You swipe right, you swipe left—but as you do so, are you also taking a swipe at your self-confidence?
Yes, according to a new study conducted by the University of North Texas.
In the study, 1,300 young men and women were asked questions related to their body image and self-esteem. The findings? Tinder users have higher levels of shame and dissatisfaction.
“Tinder users, in comparison to the men and women who did not engage in any Tinder activities, reported being more likely to internalize societal ideals about appearance and attractiveness and to make more comparisons to others to determine their level of physical attractiveness,” the authors of the study write.
“Tinder also may serve to make individuals more conscious about their bodies and appearance, and lead to feelings of anxiety, depression, and general psychological distress”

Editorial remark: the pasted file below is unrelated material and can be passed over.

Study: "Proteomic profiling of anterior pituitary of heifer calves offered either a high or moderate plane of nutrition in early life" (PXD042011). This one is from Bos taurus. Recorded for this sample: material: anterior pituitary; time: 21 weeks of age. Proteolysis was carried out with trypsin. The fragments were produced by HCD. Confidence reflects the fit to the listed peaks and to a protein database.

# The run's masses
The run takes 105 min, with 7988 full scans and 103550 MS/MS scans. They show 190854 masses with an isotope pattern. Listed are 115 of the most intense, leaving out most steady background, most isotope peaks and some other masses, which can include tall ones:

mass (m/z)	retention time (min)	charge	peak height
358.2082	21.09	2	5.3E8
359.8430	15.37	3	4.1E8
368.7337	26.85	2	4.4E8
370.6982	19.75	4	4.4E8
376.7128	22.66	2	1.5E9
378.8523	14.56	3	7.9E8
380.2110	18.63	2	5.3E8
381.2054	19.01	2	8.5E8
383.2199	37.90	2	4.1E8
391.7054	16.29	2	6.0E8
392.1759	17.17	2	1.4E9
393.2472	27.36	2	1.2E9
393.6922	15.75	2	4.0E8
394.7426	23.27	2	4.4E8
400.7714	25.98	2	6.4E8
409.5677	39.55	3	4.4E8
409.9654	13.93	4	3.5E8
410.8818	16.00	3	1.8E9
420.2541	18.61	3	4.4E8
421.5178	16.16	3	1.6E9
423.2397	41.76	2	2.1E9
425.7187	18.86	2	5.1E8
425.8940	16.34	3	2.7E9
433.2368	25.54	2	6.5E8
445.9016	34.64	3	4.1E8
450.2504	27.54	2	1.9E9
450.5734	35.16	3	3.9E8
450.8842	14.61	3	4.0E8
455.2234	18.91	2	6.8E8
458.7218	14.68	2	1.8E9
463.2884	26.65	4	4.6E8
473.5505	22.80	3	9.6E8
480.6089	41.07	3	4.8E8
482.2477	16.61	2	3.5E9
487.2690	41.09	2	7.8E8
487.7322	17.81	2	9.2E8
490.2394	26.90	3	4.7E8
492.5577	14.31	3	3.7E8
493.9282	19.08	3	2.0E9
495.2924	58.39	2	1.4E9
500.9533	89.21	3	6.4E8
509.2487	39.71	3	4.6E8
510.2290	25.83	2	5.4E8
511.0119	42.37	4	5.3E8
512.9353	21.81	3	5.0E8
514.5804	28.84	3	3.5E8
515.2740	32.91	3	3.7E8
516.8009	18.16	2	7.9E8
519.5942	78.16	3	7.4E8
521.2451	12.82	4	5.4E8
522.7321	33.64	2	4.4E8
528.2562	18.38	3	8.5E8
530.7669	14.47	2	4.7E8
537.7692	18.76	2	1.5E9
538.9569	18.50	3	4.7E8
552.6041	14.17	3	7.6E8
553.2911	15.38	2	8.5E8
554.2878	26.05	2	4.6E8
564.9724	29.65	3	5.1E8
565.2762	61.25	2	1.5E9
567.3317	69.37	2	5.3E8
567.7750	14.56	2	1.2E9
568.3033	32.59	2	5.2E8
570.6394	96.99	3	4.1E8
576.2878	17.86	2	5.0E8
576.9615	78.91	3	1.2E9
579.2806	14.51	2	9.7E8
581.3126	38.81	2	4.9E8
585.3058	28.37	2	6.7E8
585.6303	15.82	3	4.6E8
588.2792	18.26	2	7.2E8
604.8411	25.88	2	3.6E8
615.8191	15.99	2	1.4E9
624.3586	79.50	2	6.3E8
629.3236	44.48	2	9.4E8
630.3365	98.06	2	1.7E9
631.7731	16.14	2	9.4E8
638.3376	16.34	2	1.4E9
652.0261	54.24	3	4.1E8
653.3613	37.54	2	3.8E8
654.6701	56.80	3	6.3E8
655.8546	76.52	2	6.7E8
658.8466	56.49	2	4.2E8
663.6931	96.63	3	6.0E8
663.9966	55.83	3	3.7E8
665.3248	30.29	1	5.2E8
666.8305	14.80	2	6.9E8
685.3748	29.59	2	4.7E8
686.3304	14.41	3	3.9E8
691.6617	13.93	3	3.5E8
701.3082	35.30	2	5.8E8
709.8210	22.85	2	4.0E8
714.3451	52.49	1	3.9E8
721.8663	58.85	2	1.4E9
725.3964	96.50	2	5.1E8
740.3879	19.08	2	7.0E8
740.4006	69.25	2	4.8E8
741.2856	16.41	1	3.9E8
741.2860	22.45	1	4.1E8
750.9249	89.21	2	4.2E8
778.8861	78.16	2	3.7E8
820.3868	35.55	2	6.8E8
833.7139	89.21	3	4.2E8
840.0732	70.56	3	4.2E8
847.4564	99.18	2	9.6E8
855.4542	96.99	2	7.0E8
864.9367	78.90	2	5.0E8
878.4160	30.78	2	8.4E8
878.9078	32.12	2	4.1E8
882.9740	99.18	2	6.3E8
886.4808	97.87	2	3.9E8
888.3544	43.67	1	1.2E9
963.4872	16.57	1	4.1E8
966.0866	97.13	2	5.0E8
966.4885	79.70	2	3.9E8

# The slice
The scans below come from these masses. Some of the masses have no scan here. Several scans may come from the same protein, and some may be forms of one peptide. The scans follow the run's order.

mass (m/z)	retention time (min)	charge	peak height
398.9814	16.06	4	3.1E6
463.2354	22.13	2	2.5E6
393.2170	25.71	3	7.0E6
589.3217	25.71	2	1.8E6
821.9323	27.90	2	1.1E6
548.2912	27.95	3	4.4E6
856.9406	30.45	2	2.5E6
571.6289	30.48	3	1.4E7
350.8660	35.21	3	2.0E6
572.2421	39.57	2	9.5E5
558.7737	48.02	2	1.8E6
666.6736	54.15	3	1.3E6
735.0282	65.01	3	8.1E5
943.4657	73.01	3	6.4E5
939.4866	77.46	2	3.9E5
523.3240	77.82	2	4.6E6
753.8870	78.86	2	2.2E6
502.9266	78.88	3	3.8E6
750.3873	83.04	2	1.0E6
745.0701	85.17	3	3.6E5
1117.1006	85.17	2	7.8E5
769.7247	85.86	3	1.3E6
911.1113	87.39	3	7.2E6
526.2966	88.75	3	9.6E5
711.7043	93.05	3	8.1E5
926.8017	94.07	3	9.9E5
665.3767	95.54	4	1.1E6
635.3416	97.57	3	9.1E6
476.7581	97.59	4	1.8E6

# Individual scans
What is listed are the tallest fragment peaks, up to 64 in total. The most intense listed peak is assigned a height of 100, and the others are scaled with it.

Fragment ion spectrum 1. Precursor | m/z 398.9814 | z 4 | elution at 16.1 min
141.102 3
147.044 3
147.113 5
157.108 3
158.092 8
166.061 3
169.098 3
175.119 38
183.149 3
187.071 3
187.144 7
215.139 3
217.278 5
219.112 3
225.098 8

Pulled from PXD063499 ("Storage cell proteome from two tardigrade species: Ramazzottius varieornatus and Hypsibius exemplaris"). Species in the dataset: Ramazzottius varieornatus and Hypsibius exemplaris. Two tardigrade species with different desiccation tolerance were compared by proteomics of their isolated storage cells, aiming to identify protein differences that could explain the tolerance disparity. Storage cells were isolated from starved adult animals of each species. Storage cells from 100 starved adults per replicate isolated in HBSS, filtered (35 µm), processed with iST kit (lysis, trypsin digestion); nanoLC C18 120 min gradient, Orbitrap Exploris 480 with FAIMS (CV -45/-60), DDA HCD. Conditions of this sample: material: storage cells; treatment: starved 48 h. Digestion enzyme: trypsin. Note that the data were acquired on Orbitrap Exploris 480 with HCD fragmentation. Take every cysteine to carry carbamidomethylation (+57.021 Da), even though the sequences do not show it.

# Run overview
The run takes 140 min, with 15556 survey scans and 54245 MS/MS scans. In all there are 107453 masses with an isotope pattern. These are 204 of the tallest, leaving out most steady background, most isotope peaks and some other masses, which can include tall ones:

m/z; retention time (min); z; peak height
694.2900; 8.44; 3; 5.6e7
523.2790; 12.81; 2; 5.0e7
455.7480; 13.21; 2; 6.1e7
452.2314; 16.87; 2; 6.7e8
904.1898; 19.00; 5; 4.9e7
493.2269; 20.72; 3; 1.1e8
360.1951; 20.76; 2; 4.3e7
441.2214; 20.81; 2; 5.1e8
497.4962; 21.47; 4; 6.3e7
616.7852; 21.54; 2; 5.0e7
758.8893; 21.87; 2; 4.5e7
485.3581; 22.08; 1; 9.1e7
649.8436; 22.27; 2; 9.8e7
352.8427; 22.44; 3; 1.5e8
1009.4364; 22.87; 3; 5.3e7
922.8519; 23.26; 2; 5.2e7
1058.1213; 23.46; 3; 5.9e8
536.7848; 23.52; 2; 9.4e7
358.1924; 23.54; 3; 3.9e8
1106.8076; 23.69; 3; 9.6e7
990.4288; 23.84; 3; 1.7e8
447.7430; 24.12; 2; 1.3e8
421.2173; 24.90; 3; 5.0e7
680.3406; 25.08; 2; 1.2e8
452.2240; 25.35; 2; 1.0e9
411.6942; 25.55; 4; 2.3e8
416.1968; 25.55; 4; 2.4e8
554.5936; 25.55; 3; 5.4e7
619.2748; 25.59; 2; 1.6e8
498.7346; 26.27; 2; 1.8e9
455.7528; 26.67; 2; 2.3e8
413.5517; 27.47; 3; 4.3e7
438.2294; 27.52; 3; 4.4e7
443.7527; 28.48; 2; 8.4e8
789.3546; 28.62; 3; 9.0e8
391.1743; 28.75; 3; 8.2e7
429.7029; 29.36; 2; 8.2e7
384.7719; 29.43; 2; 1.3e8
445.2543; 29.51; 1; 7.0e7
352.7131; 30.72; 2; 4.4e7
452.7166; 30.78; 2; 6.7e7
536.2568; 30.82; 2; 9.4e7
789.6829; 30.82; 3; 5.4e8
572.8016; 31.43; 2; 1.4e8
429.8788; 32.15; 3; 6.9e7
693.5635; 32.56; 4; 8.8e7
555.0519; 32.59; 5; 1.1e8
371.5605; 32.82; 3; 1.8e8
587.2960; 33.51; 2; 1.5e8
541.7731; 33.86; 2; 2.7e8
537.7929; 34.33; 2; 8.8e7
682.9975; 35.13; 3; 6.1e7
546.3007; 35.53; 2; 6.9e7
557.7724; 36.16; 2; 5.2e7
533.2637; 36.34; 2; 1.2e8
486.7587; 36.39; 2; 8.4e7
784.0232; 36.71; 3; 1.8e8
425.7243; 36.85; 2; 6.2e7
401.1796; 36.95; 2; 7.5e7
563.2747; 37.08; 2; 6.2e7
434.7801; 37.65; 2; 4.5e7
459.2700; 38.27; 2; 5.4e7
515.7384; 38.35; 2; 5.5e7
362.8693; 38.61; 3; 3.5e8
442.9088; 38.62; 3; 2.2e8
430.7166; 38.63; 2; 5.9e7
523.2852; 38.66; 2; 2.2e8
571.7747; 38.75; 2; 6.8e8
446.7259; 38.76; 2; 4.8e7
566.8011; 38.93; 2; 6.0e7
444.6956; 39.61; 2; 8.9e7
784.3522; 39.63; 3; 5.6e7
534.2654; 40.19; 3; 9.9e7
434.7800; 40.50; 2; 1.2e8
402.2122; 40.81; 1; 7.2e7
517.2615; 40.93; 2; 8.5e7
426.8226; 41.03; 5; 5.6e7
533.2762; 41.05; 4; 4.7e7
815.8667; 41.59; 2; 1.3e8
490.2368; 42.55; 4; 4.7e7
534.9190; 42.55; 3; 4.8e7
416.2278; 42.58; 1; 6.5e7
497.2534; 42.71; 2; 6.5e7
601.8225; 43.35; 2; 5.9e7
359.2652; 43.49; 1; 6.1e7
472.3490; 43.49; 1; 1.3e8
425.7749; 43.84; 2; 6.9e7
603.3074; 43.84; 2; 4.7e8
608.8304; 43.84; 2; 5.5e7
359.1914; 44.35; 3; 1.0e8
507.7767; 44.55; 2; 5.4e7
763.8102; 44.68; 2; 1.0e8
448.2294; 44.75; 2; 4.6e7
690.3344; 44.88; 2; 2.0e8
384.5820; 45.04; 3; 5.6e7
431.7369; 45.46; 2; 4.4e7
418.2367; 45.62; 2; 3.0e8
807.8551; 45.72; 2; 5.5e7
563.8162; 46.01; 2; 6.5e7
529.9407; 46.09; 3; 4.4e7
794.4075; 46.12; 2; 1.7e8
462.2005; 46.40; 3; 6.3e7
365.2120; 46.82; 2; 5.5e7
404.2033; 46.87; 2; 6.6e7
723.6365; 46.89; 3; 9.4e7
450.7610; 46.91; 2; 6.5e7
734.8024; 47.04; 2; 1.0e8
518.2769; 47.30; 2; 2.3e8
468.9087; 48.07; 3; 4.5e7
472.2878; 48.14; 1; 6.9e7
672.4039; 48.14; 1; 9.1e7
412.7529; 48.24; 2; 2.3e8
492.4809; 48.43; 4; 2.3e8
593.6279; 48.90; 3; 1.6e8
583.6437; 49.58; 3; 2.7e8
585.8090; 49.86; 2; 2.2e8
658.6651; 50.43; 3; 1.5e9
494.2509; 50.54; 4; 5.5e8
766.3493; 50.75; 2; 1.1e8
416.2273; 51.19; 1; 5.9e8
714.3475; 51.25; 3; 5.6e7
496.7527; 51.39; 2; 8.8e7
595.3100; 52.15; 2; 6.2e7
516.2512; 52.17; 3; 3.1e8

Although this finding is new, it’s not that surprising: On a dating app like Tinder, “matches” occur when you like someone and they like you, often because of appearance. (Be honest: Do you ever really read people’s profiles before you swipe?) You present yourself—selfies and all—so that others can literally judge you on your looks.
It’s basically the definition of being objectified—which doesn’t lead to empowerment vibes. (Right, Obama?) According to the study, “Tinder also may serve to make individuals more conscious about their bodies and appearance, and lead to feelings of anxiety, depression, and general psychological distress.” Not only that, but disordered eating could be a consequence of constantly thinking about how others view your appearance, says the study.
So while Tinder and other online dating apps are helpful when it comes to finding those fish in the sea, maybe pair your next swiping session with a self-love meditation—and remember to not take things too personally.